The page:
EVERTON’S pursuit of success isn’t working at the moment as evidenced by their financials for 2018-19. The club recently appointed one of European football’s most successful managers, Carlo Ancelotti, prompting great enthusiasm and hope that Everton can turn the corner. But the announcement of their financial performance, coming just after a Liverpool second string side knocked the Toffees out of the FA Cup, has really given Everton fans a dose of reality. There’s a lot of hard work to be done if Ancelotti is to fulfil his ambition of making Everton into a Champions League club.
Everton made a record loss of £ 111 million in 2018-19, a reflection of the club’s spending spree over two seasons, a strategy that has yet to bear fruit. It doesn’t help that across Stanley Park, Liverpool are in full flow, comfortably leading the Premier League and still going strong in the UEFA Champions League, the competition they won in 2018-19. The difference between the two clubs is captured by their revenue streams – Everton’s £ 188 million represents just 35% of Liverpool’s £ 533 million.
Everton’s income was more or less on par with 2017-18. Broadcasting contributed 70% of total income, a very high percentage even by Premier League standards. Liverpool, for example, derive around 49% of income from TV. Everton’s revenues from matchday (£ 14 million) and commercial activities (£ 41 million) both declined. Although the average attendance at Goodison Park for league games was 39,043 (98.66% full), the lack of European football was a key element in the drop in revenues. One statistic that should concern Everton fans is the wage-to-income ratio, which has grown to 85% (2018 – 77%). Wages totalled £160 million for the season.
In two successive seasons, Everton have spent over £ 100 million on new players, many of whom have yet to fulfil their true potential. They have been unfortunate with injuries, but others such as Moise Kean from Juventus (£ 25 million) and Alex Iwobi (£ 28 million) have not settled especially well. Their biggest influx of players came in 2017-18, notably goalkeeper Jordan Pickford (Sunderland, £ 25 million – arguably the most consistent of all the new signings), Gylfi Sigurdsson (Swansea, £ 40 million) and Theo Walcott (Arsenal, £ 20 million).
The investment made in the playing squad resulted in an amortisation charge of £ 95.1 million, almost £ 30 million higher than 2017-18. In the past, the club has offset this cost by player sales, but in 2018-19, this amounted to little more than £ 20 million.
Everton have also been through a few managers in recent years. Marco Silva was sacked earlier this season after around 18 months in the job and a win rate of just 40%. His predecessor, Sam Allardyce, was hired in November 2017 but lasted six months (win rate 38.5%) as the club didn’t like his style of play. Ancelotti is the highest profile manager the club has had in decades, but it will be interesting to see how the published financials affect his transfer window. The club’s director of football, Marcel Brands, hinted that signings like Wilfried Zaha of Crystal Palace were currently beyond the club’s reach.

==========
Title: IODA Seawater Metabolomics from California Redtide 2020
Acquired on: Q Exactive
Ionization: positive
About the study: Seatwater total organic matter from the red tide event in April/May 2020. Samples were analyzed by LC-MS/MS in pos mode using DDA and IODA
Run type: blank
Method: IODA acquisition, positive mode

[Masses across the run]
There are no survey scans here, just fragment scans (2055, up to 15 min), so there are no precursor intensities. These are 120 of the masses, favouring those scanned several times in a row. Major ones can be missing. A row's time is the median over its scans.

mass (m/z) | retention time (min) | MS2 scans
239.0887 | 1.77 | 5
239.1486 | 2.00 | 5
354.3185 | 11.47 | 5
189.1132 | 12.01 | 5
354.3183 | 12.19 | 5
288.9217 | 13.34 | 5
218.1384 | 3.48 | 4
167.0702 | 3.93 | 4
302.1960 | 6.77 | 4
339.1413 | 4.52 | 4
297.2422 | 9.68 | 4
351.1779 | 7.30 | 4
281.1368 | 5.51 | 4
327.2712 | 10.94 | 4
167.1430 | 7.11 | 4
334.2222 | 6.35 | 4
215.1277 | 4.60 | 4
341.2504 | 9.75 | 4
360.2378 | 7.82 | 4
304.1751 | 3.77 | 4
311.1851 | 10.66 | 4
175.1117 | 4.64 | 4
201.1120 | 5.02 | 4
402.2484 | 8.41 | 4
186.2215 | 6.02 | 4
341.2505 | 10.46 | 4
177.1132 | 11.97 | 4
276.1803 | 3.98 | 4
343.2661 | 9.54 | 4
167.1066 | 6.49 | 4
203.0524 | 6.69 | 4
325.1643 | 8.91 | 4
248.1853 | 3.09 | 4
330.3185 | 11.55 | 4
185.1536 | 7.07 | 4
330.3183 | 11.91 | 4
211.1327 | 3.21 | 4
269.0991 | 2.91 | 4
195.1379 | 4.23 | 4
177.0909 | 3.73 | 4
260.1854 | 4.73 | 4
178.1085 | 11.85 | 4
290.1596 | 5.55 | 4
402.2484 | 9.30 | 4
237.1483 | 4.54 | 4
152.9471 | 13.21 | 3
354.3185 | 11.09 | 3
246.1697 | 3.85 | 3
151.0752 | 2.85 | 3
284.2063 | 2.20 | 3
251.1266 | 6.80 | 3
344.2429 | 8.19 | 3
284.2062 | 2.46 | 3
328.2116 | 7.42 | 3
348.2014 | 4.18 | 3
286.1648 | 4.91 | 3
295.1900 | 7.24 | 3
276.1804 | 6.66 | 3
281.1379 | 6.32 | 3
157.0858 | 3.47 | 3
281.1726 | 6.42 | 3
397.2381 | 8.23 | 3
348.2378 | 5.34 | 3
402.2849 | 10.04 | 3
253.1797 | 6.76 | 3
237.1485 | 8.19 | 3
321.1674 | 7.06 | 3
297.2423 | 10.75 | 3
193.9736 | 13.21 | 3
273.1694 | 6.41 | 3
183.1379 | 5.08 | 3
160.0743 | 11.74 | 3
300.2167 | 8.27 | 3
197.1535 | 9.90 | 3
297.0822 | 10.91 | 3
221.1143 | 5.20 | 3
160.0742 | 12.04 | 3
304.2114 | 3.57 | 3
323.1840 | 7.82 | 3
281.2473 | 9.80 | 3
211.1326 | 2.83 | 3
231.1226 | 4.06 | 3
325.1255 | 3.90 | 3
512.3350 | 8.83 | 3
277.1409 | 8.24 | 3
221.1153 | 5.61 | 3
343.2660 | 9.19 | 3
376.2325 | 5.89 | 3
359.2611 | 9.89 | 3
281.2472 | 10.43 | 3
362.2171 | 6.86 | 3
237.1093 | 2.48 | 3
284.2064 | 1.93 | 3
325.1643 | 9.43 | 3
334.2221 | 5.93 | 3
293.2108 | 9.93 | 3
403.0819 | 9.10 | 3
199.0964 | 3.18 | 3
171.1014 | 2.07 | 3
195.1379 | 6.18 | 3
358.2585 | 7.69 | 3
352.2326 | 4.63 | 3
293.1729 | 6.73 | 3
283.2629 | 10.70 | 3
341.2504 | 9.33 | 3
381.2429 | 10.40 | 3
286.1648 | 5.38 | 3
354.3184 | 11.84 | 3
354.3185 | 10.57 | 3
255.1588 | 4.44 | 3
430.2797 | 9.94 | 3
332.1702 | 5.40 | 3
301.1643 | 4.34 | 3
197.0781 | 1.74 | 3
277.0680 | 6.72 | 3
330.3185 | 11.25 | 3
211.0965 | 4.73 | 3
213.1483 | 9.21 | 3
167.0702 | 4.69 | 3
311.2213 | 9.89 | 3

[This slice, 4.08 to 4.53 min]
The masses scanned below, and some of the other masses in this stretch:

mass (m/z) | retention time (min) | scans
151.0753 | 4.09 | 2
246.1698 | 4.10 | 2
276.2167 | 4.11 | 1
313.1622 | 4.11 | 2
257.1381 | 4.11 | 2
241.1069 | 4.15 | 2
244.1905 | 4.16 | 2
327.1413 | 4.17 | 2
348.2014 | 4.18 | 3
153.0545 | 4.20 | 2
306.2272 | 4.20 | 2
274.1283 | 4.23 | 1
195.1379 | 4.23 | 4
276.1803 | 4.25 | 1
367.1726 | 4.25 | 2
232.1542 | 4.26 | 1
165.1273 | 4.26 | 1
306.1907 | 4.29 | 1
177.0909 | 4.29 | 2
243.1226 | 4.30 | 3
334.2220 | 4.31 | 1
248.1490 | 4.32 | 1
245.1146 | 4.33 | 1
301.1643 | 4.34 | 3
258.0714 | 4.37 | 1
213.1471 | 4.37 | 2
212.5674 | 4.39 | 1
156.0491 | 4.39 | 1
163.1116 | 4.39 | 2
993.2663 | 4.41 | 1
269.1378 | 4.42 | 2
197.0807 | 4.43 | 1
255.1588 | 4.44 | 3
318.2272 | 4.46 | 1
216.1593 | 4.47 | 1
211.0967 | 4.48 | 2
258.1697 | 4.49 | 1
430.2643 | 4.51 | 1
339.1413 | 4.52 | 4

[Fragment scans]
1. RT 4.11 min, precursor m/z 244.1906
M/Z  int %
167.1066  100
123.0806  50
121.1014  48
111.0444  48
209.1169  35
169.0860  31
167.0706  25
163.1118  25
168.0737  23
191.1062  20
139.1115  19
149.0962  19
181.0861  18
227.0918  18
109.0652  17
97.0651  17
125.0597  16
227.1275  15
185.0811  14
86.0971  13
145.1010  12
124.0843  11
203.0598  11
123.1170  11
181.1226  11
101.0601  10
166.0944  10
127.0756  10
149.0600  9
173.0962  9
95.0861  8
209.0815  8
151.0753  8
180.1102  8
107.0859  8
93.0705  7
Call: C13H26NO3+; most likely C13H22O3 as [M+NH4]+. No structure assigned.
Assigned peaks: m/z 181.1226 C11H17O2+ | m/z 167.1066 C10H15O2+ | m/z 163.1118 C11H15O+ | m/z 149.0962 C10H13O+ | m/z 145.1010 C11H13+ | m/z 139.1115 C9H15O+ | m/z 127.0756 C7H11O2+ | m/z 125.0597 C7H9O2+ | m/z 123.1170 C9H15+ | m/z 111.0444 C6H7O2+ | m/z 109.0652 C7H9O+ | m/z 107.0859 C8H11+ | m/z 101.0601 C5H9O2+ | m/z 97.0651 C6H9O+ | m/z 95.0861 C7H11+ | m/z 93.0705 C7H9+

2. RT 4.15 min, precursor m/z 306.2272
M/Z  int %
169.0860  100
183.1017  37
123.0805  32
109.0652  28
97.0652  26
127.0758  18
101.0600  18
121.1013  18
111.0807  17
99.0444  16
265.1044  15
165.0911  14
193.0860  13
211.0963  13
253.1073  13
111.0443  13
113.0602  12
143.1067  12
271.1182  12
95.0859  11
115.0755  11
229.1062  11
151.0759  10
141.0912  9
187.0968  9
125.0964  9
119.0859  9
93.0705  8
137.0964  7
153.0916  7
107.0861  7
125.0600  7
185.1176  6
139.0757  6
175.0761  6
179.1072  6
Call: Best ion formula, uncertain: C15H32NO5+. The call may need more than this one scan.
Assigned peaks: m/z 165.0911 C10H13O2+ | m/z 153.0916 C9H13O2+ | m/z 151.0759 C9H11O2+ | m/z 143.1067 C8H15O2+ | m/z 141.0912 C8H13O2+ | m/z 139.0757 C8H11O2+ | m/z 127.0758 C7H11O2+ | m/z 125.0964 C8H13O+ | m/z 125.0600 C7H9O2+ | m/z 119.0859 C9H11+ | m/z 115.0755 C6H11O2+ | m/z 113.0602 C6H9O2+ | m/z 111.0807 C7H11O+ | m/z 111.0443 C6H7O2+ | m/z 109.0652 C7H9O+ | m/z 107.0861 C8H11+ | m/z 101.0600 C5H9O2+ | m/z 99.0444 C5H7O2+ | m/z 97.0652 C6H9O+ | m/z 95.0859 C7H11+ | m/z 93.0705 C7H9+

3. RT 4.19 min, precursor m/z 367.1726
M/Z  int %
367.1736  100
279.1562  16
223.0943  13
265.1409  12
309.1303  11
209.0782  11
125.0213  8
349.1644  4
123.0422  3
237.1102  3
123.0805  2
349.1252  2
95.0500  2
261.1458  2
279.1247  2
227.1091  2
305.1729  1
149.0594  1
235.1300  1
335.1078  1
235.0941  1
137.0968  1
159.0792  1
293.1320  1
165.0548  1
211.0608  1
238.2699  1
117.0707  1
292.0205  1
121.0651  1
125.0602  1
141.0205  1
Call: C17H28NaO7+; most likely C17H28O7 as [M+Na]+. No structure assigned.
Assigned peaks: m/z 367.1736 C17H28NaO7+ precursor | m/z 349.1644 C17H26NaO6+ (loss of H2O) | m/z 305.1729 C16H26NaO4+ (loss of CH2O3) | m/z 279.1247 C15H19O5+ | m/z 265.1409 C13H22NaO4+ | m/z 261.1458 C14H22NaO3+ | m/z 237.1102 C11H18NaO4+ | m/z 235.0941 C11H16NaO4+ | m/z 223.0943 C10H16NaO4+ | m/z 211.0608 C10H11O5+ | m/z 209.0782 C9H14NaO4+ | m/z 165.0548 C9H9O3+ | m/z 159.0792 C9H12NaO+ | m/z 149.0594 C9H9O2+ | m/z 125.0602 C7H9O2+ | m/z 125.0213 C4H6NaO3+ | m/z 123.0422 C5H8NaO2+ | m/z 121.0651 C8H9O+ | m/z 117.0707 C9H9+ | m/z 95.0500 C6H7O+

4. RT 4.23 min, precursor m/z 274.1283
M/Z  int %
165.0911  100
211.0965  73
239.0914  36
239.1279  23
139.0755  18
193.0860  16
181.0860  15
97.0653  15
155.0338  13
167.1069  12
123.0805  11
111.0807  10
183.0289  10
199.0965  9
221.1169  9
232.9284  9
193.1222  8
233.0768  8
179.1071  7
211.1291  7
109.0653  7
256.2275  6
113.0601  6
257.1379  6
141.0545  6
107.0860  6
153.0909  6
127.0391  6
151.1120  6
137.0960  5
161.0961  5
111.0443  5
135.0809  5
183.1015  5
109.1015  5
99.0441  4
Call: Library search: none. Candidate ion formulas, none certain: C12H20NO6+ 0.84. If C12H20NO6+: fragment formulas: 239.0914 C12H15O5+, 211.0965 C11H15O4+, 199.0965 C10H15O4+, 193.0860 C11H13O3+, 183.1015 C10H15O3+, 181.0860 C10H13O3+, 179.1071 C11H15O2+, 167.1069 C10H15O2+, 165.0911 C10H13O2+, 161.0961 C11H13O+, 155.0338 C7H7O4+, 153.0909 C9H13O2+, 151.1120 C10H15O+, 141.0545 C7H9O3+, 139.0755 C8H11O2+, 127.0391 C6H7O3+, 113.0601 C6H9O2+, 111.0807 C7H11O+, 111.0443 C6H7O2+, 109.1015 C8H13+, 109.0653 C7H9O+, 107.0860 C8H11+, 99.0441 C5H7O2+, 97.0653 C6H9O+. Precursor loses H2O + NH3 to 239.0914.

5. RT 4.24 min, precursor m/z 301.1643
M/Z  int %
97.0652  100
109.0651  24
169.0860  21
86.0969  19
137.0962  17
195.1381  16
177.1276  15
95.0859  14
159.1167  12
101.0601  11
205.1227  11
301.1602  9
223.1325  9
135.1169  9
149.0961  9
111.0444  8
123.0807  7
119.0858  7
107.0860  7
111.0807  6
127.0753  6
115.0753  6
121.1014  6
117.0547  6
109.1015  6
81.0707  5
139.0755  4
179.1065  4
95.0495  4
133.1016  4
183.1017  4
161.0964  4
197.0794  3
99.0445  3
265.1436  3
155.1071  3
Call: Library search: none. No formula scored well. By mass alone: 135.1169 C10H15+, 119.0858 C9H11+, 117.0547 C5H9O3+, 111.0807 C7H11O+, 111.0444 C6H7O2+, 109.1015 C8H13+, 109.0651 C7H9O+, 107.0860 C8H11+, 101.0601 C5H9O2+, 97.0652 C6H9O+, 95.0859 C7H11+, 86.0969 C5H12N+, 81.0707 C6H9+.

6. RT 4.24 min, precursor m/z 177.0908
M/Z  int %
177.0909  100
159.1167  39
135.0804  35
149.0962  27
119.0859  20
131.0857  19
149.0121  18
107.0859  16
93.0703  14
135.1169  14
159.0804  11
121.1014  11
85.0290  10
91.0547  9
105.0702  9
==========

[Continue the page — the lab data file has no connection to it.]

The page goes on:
The extent of the club’s loss may ring some alarm bells around Financial Fair Play, as the three-year loss limit permitted is £ 105 million. Everton made a profit of £ 30.6 million in 2017 and has lost £ 13.1 million and £ 111.8 million in 2018 and 2019 respectively. It’s close, but Everton should avoid any punishment from UEFA. They certainly cannot afford another poor return in 2020.
More positively, Everton reduced their debts to £ 9.2 million (from £ 66 million). The club’s majority owner, Farhad Moshiri, has poured in another £ 50 million, taking his personal investment to £ 350 million on top of the £ 200 million he initially laid-out.
The club’s new stadium at the Bramley-Moore Dock promises a better future for Everton. They are poised to get the funding for the project from US bank JP Morgan and Japan’s Mitsubishi UFG. Furthermore, USM Holdings, part-owned by Moshiri and Alisher Usmanov, have paid £ 30 million for first refusal on the new stadium’s naming rights. While some fans are not happy about leaving Goodison, the club’s prospects really depend on the move to a new, bigger ground that can make them more competitive and also offer greater commercial opportunities.
There’s no doubt Everton have not had a good return on investment. The club had the seventh highest wage bill in the Premier League last season but Farhad’s money has not been spent wisely and that’s not necessarily been anything to do with the team manager. Going forward, much will surely depend on the dynamic between Ancelotti and the club’s director of football.
The club’s owner will be demanding a better performance on and off the field, Ancelotti would not have come cheap, but that big loss may compromise some of the new manager’s plans. Success is long overdue. This is, after all, a club that has not won a single prize since they lifted the FA Cup 25 years ago, the longest period without a trophy in their history.